A YORK-based dental hygienist has used her skills to teach people about oral health in Zimbabwe.

Cheryl McBroom travelled to the nation with dental charity Dentaid where she provided emergency dentistry for people who have no other access to dental care.

The team of four worked in schools, hospitals, remote villages and even a storeroom, treating hundreds of patients and teaching people how to look after their teeth.

She said: “Zimbabwe has a population of around 14 million and access to healthcare is very difficult especially in the rural areas we visited where roads can flood and be totally impassable.

“Zimbabwe is rich in minerals and fertile land, with a population that has the highest literacy rate in Africa, yet the nation is on the verge of collapse with the economy contracting instead of growing and widespread unrest.”

The 54-year-old, from Alne, in North Yorkshire, works at Richard Fisher and Associates dental practice in Strensall, York.

As a result of the problems in Zimbabwe, many people have never seen a dentist and are living in pain. The volunteers worked alongside a local dentist to provide an outreach clinic at All Souls Missionary Hospital in Mutoko where they saw 47 patients and gave oral health advice to 400 children who received toothbrushes and stickers.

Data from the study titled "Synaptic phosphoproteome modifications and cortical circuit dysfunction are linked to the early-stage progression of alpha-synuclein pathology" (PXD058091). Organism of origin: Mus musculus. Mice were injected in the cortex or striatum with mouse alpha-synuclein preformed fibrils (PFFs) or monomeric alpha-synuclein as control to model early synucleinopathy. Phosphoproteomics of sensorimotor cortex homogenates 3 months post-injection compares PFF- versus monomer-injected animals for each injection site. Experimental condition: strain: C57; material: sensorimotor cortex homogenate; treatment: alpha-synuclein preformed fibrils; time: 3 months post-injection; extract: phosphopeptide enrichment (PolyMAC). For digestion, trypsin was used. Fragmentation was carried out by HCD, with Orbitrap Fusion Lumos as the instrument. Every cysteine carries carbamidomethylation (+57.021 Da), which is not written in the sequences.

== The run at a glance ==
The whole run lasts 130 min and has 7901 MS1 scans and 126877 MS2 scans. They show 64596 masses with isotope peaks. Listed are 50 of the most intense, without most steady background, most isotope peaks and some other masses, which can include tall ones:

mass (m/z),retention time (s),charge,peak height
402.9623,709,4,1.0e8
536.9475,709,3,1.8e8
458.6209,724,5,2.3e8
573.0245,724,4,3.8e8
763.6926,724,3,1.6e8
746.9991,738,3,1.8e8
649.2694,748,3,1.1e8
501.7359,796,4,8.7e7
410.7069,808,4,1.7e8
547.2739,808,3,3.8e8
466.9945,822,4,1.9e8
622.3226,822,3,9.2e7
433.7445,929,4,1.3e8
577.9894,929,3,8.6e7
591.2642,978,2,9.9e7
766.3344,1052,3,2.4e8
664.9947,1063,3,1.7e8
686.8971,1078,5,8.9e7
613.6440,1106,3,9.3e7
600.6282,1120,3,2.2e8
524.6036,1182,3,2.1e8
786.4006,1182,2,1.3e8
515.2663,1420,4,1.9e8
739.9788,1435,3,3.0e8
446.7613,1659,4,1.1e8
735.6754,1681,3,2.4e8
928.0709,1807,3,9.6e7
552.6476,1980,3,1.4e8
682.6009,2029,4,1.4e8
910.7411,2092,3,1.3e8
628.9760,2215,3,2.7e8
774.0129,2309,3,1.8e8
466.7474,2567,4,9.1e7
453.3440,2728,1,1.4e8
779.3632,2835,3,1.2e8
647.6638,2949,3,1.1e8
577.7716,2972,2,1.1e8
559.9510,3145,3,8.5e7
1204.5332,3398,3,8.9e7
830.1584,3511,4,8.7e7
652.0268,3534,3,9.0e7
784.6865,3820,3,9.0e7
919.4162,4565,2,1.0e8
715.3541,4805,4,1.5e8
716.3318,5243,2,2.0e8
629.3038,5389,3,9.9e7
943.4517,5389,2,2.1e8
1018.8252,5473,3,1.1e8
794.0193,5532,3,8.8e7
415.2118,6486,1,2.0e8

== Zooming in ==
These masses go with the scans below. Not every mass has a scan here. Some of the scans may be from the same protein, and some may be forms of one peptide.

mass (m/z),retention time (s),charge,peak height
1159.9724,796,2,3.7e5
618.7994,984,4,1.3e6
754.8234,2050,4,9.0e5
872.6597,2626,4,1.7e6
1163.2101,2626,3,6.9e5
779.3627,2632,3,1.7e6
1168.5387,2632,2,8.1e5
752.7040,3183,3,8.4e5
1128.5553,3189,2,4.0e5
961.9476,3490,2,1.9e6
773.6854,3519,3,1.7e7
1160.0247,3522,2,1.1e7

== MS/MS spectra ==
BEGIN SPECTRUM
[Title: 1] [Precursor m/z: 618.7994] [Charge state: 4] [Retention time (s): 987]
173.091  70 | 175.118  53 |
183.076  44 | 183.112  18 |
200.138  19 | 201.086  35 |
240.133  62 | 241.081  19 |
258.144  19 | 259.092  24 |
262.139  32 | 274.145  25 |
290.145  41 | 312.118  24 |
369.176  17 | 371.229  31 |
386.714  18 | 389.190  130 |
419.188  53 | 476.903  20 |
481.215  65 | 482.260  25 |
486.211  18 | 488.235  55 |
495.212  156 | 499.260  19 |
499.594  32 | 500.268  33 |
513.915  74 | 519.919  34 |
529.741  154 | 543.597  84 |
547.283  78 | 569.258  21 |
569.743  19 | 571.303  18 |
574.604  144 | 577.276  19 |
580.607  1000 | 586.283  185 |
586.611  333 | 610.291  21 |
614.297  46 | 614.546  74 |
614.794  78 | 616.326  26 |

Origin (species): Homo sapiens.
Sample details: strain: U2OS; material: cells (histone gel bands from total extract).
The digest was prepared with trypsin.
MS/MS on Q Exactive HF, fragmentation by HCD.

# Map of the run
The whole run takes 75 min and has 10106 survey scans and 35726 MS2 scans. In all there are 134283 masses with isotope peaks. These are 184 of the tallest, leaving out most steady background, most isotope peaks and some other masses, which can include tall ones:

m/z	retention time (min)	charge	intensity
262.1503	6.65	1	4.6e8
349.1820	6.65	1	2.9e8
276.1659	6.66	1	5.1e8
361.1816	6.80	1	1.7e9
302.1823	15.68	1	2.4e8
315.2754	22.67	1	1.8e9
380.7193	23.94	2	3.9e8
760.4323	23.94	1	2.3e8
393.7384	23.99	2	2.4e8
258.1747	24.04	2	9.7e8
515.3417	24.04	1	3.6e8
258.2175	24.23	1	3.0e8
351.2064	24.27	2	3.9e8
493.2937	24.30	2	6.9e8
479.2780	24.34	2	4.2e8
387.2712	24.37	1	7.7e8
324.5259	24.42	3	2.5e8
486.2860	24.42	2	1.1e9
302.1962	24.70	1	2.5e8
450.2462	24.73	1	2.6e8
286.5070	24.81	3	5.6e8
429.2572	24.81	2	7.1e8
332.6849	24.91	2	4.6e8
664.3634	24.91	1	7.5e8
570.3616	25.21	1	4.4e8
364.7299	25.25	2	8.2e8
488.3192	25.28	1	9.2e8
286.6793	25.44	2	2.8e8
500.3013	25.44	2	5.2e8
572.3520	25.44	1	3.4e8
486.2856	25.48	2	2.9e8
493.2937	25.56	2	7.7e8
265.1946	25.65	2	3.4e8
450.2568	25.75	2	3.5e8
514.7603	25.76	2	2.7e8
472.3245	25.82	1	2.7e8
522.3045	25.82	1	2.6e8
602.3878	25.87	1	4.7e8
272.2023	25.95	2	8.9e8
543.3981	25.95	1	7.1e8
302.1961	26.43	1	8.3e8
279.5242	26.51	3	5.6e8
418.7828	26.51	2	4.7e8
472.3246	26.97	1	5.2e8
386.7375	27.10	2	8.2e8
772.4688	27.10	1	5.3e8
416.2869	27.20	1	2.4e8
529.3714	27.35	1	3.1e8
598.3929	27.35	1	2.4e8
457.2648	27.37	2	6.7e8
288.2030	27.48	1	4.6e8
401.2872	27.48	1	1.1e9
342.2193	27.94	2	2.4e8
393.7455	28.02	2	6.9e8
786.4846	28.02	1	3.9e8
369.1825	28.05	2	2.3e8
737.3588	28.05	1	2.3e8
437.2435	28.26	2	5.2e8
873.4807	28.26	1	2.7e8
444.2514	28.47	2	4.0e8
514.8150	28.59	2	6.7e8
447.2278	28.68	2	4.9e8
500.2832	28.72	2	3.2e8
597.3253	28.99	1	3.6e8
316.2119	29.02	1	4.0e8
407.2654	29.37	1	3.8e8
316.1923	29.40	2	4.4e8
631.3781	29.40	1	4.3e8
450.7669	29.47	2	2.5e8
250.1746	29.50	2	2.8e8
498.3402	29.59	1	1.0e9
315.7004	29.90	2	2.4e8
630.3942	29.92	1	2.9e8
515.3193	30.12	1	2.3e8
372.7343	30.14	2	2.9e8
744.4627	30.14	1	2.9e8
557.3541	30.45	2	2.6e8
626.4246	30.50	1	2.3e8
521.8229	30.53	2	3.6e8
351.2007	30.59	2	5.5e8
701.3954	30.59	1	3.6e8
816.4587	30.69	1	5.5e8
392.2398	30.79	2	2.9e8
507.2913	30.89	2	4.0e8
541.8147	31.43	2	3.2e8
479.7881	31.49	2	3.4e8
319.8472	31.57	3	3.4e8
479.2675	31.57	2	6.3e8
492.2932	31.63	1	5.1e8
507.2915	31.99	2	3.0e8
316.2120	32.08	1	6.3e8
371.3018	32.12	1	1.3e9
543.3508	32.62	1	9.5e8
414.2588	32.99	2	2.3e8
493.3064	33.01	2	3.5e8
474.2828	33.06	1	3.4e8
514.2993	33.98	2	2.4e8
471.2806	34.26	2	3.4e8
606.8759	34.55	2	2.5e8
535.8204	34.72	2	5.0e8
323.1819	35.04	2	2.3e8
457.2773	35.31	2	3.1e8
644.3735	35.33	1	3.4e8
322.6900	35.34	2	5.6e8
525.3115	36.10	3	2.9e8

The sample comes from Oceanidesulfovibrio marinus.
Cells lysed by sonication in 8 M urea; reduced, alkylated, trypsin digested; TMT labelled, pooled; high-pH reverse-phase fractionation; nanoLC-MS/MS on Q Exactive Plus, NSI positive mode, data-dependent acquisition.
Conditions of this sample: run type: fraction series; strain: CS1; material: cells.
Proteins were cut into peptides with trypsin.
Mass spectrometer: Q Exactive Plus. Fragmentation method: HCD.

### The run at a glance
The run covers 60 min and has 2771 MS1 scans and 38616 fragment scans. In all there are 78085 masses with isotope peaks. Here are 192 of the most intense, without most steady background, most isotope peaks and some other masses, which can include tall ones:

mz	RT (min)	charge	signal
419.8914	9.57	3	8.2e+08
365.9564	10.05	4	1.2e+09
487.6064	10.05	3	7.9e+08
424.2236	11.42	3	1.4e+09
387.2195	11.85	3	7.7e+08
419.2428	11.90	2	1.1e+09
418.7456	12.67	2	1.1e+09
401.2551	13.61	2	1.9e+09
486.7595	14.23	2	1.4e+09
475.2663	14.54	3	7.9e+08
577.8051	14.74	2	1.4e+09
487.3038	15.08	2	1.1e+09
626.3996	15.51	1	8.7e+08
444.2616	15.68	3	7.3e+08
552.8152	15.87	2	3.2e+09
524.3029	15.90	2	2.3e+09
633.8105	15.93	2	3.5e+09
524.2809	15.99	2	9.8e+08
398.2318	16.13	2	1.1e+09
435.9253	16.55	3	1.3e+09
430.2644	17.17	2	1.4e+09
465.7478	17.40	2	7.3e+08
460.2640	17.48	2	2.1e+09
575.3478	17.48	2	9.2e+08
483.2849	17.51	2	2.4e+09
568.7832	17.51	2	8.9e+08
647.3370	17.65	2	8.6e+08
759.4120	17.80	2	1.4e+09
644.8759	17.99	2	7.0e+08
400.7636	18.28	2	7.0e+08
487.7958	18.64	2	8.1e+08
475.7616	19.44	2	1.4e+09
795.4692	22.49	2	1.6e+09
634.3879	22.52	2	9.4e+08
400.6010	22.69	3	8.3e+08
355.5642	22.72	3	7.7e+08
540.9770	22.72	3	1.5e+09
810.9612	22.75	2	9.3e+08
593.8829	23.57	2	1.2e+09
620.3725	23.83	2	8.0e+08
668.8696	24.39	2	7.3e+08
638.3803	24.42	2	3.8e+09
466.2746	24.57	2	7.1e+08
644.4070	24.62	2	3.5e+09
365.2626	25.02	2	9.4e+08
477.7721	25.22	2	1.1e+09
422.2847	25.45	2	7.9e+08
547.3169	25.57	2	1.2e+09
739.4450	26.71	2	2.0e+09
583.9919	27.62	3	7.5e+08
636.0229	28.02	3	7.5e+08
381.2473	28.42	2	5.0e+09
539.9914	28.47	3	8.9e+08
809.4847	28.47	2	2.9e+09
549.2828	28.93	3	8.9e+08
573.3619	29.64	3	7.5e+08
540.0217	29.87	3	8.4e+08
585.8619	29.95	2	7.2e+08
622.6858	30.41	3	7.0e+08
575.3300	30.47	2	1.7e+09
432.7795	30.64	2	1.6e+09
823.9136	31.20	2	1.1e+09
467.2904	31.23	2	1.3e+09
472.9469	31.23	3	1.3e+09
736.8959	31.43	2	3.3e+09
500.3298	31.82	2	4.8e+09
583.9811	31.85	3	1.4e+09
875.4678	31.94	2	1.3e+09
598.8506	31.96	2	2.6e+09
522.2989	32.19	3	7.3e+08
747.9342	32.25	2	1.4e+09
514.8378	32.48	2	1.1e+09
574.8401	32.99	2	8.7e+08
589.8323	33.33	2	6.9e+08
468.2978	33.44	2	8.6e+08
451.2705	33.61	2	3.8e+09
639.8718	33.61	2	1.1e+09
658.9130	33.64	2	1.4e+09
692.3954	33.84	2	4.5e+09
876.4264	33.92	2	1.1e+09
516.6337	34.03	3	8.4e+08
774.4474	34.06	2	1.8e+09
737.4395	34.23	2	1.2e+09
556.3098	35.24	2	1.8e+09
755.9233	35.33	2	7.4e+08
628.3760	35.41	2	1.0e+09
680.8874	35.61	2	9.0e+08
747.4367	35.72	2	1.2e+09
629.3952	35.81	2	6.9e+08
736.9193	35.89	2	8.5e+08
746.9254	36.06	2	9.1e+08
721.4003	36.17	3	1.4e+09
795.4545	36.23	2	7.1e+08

She added: “We spent a day working in a health centre but conditions here were very poor.

“We worked in a dusty storeroom using our portable Dentaid chair and ordinary wooden chairs but there was no running water and toilet facilities were very primitive.”

The team used a pressure cooker to sterilise their instruments and had to work extremely carefully as the HIV rate in the area is 1 in 4.

“In a really busy day we removed 130 badly decayed teeth,” added Mrs McBroom.

“The chair, drills and light had ceased to work so we shone torches into their mouths. It was long day but very rewarding helping to get as many people as possible out of pain.”

Cheryl was sponsored by Easingwold Lions Club, dental companies and her family and friends, which enabled her to take extra dental supplies to Zimbabwe.